How to conduct productive virtual meetings / interviews
Amid fear related to the spread of the Coronavirus, companies have started to cancel face to face interviews and resort to remote interviews in order to keep their recruitment process going.
With around 20% of the global workforce are now working remotely full-time, and half of the remaining employees working from home at least one day per week, the art of virtual communication is more critical than ever.
Amid fear related to the spread of the Coronavirus, companies have started to cancel business trips and even whole conferences. Because of that and the advent of 5G, a host of startups emerged, trying to re-create the live meeting experience through the means of modern communications technologies like VR, AR, holograms, and advanced video conference apps.
Virtual reality is now commonplace in nearly every branch of the gaming industry, but similar technology is also extremely useful in the business world, where it can save hundreds of hours of billable time.
Instead of traveling for thousands of miles to a business meeting, you can now chat live online with your clients and people from your company.
Video job interviews are an increasingly common part of the hiring process. These interviews can take several forms. If you have one coming up, it’s a good idea to familiarize yourself with all the variables so you can be prepared.
Remote video interviews
Some video interviews take place outside of the potential employer’s office. In this case, you’ll be responsible for finding a quiet location with a good internet connection and a computer or laptop with a webcam. Specifically, you’ll need:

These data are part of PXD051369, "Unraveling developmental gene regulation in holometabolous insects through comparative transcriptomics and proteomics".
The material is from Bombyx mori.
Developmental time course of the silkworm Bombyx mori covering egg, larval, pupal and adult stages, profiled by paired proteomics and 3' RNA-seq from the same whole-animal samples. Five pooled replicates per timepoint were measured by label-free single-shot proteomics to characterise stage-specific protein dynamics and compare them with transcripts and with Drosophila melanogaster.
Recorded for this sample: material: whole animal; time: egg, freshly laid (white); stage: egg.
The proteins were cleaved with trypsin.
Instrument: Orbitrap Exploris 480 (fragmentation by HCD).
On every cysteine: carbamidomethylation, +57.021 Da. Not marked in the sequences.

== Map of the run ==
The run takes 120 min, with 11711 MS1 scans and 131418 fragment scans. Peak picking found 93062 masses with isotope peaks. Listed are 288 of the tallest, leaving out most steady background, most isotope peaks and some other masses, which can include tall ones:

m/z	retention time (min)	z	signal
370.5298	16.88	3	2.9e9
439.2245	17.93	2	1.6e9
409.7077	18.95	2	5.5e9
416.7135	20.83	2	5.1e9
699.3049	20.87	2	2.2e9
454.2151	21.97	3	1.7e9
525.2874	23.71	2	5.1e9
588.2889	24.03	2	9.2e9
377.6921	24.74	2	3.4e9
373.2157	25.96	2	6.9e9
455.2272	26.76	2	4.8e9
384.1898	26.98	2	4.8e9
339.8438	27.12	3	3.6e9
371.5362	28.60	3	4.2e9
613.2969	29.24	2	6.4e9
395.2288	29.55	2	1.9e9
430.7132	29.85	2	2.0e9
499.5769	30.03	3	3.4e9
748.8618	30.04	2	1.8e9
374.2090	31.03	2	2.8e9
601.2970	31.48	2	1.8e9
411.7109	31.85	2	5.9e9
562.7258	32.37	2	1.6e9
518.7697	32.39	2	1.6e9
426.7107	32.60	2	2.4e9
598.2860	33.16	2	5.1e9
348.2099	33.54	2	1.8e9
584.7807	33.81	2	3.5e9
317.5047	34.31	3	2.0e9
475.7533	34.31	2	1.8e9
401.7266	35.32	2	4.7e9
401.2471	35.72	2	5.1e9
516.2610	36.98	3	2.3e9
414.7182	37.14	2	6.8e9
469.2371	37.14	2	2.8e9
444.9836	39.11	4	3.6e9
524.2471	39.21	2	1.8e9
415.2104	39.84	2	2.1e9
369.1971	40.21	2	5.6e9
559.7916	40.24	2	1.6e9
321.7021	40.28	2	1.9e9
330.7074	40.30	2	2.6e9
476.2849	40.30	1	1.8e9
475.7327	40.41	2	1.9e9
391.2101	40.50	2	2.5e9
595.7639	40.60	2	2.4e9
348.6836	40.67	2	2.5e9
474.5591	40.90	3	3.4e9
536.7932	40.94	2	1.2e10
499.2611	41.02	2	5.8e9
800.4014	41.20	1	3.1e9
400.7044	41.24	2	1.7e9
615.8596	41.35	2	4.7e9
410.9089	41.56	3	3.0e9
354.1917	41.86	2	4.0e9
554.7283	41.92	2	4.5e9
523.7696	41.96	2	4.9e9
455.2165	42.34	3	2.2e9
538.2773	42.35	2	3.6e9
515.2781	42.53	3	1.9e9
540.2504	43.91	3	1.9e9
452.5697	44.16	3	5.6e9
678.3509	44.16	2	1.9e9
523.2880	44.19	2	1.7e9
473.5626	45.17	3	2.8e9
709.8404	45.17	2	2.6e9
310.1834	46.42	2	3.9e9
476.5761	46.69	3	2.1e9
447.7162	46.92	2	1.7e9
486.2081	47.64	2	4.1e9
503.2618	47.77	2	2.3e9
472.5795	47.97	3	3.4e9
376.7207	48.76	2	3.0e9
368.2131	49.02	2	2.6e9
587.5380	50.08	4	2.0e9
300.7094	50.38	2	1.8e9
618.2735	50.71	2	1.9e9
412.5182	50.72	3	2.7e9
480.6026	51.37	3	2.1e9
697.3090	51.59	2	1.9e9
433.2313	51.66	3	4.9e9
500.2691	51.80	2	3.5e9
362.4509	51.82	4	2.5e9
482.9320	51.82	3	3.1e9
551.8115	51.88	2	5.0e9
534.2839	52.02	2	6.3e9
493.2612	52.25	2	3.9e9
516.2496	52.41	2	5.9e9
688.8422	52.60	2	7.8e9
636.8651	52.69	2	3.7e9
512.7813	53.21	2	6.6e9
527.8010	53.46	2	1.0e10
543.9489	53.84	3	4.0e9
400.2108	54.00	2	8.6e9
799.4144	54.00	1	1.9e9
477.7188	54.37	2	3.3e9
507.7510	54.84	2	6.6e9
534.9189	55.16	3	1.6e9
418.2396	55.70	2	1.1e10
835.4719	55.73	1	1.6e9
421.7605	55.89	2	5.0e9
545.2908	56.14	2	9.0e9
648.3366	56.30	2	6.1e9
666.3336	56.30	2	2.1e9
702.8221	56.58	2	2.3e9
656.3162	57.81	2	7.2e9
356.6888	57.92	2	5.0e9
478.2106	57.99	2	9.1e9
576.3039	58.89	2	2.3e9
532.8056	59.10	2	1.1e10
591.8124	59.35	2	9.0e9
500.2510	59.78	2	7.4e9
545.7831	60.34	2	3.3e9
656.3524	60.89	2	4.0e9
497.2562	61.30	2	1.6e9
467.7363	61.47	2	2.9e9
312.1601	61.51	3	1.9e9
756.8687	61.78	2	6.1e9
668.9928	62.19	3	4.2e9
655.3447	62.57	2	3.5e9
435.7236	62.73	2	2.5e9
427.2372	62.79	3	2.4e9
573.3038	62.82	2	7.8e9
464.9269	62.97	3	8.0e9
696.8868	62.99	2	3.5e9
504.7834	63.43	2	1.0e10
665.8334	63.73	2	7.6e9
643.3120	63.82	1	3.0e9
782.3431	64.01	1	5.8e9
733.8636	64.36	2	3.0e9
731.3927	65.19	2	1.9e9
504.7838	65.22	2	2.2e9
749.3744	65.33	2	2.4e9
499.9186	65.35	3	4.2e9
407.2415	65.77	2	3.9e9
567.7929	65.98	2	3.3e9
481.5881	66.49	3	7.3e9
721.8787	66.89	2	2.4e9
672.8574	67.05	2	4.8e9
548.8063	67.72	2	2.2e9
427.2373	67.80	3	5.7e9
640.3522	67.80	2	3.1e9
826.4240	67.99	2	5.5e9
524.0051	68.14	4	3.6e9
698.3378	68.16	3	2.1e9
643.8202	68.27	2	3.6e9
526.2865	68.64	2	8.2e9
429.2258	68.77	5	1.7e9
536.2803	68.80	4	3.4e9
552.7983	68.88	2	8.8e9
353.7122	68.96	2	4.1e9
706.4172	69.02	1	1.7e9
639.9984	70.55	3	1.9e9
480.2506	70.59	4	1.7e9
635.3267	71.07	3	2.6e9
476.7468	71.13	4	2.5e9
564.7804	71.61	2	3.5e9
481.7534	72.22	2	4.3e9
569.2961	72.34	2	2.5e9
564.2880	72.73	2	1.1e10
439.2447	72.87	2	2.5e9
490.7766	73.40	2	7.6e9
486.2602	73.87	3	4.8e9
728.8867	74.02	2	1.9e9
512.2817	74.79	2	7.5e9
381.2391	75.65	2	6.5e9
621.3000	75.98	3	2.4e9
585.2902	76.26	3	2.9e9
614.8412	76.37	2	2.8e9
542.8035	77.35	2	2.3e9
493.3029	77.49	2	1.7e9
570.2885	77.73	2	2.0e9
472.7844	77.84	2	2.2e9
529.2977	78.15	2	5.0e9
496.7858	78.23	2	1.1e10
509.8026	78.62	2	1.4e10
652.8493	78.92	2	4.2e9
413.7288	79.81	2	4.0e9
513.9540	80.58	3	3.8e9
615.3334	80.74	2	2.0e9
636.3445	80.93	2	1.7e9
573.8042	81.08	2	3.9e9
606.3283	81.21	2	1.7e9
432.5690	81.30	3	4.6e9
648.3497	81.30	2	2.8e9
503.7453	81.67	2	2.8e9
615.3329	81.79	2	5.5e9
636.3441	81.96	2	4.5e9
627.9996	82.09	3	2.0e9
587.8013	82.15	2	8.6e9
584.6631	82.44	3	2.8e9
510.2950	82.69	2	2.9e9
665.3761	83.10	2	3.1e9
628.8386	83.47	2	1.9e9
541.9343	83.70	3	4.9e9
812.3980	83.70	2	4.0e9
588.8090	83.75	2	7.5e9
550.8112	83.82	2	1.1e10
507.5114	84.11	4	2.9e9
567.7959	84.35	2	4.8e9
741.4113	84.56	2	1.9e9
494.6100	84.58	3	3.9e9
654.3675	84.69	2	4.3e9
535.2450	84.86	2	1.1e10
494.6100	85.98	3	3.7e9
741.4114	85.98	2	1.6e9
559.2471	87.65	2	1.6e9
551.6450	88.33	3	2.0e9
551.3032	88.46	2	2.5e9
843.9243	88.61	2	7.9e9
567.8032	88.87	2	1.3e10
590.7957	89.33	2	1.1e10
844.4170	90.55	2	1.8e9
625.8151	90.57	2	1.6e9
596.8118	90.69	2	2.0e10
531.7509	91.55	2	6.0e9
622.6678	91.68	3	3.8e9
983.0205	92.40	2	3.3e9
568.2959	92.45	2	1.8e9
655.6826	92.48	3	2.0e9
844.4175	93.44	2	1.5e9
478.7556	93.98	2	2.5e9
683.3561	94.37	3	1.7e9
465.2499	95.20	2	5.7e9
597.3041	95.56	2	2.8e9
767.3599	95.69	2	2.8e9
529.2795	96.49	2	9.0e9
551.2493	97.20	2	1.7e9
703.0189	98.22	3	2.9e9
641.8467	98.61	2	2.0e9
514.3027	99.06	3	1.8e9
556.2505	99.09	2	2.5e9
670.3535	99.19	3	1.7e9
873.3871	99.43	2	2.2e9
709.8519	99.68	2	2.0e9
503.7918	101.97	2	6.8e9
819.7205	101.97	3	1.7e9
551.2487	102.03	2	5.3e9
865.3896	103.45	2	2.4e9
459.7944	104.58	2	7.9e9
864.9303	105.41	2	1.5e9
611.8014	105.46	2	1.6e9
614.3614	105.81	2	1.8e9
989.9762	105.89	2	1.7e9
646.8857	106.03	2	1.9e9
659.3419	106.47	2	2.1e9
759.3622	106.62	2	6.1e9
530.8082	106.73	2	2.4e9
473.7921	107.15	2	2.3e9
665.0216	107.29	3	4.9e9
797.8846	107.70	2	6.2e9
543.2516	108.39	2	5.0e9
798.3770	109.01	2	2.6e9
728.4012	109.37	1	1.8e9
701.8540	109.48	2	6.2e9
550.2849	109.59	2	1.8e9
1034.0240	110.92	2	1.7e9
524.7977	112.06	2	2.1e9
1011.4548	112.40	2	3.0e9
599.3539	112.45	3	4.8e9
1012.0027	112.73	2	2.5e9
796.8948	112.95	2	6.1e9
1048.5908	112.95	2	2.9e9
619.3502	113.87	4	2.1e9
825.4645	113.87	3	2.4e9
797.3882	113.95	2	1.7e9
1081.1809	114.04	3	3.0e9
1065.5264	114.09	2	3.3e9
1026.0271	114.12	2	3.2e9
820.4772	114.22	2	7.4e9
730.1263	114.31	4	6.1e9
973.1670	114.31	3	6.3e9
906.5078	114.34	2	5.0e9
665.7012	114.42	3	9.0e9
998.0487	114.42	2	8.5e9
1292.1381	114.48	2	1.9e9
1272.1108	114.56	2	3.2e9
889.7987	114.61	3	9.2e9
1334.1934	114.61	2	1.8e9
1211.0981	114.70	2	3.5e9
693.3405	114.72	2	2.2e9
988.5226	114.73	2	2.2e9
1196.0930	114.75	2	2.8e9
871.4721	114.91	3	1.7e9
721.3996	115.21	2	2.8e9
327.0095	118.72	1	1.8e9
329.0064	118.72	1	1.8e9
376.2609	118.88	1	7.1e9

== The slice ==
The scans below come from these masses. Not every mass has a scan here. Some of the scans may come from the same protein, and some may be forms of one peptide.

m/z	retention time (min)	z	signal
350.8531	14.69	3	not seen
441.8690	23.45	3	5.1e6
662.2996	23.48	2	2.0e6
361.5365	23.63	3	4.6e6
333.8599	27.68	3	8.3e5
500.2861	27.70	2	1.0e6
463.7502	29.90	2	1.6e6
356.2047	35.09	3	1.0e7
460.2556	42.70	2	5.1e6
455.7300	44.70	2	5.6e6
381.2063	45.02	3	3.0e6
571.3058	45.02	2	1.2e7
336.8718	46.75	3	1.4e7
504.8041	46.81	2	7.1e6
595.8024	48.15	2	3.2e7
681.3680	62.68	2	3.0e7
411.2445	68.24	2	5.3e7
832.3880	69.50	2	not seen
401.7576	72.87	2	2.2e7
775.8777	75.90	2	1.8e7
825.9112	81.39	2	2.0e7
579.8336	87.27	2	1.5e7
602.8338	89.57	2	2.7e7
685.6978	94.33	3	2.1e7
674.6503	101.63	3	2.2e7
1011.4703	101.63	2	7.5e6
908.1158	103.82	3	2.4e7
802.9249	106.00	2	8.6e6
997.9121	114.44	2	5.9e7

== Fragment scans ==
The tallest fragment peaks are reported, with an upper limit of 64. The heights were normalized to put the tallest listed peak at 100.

- An internet connection with bandwidth speed of at least 1 megabits per second.
- A laptop or desktop computer with a webcam. In some cases, a tablet or smartphone may also be an option.
- Headphones with a built-in microphone or headphones and a separate microphone.
- A quiet, private and well-lit place where you won’t be interrupted by other people, pets or noises. Position your webcam so that you have a neutral background that’s free from distractions. Avoid coffee shops and other communal spaces.
If you don’t have these resources already, you may want to consider the following:
- Explore the resources available at the public library in your area. Some libraries have private rooms you can reserve and may be able to loan you the equipment you need.
- Ask friends if you can borrow equipment.
- Rent equipment.
What to wear for a video interview
For your video interview, you should dress professionally—the same way you would for an in-person interview. Research the company culture before your interview so you have a good idea of what’s appropriate.
To look your best on camera, avoid bright colors and patterns and opt for softer colors instead. If you are wearing a tie, wear a solid color rather than a patterned one. If you wear glasses, adjust the lighting in the room to reduce glare from the lenses.
Position the camera so that you are looking up slightly and centered on the screen. While it’s likely that the interviewer will only see your upper half, it’s still a good idea to wear professional pants or a skirt in case you need to stand up for any reason.
Video interview body language
Eye contact is very important during an in-person interview, and you want to convey that same level of connection during a video interview. Here’s how: Avoid the instinct to look directly at your interviewer on the screen while you’re answering a question.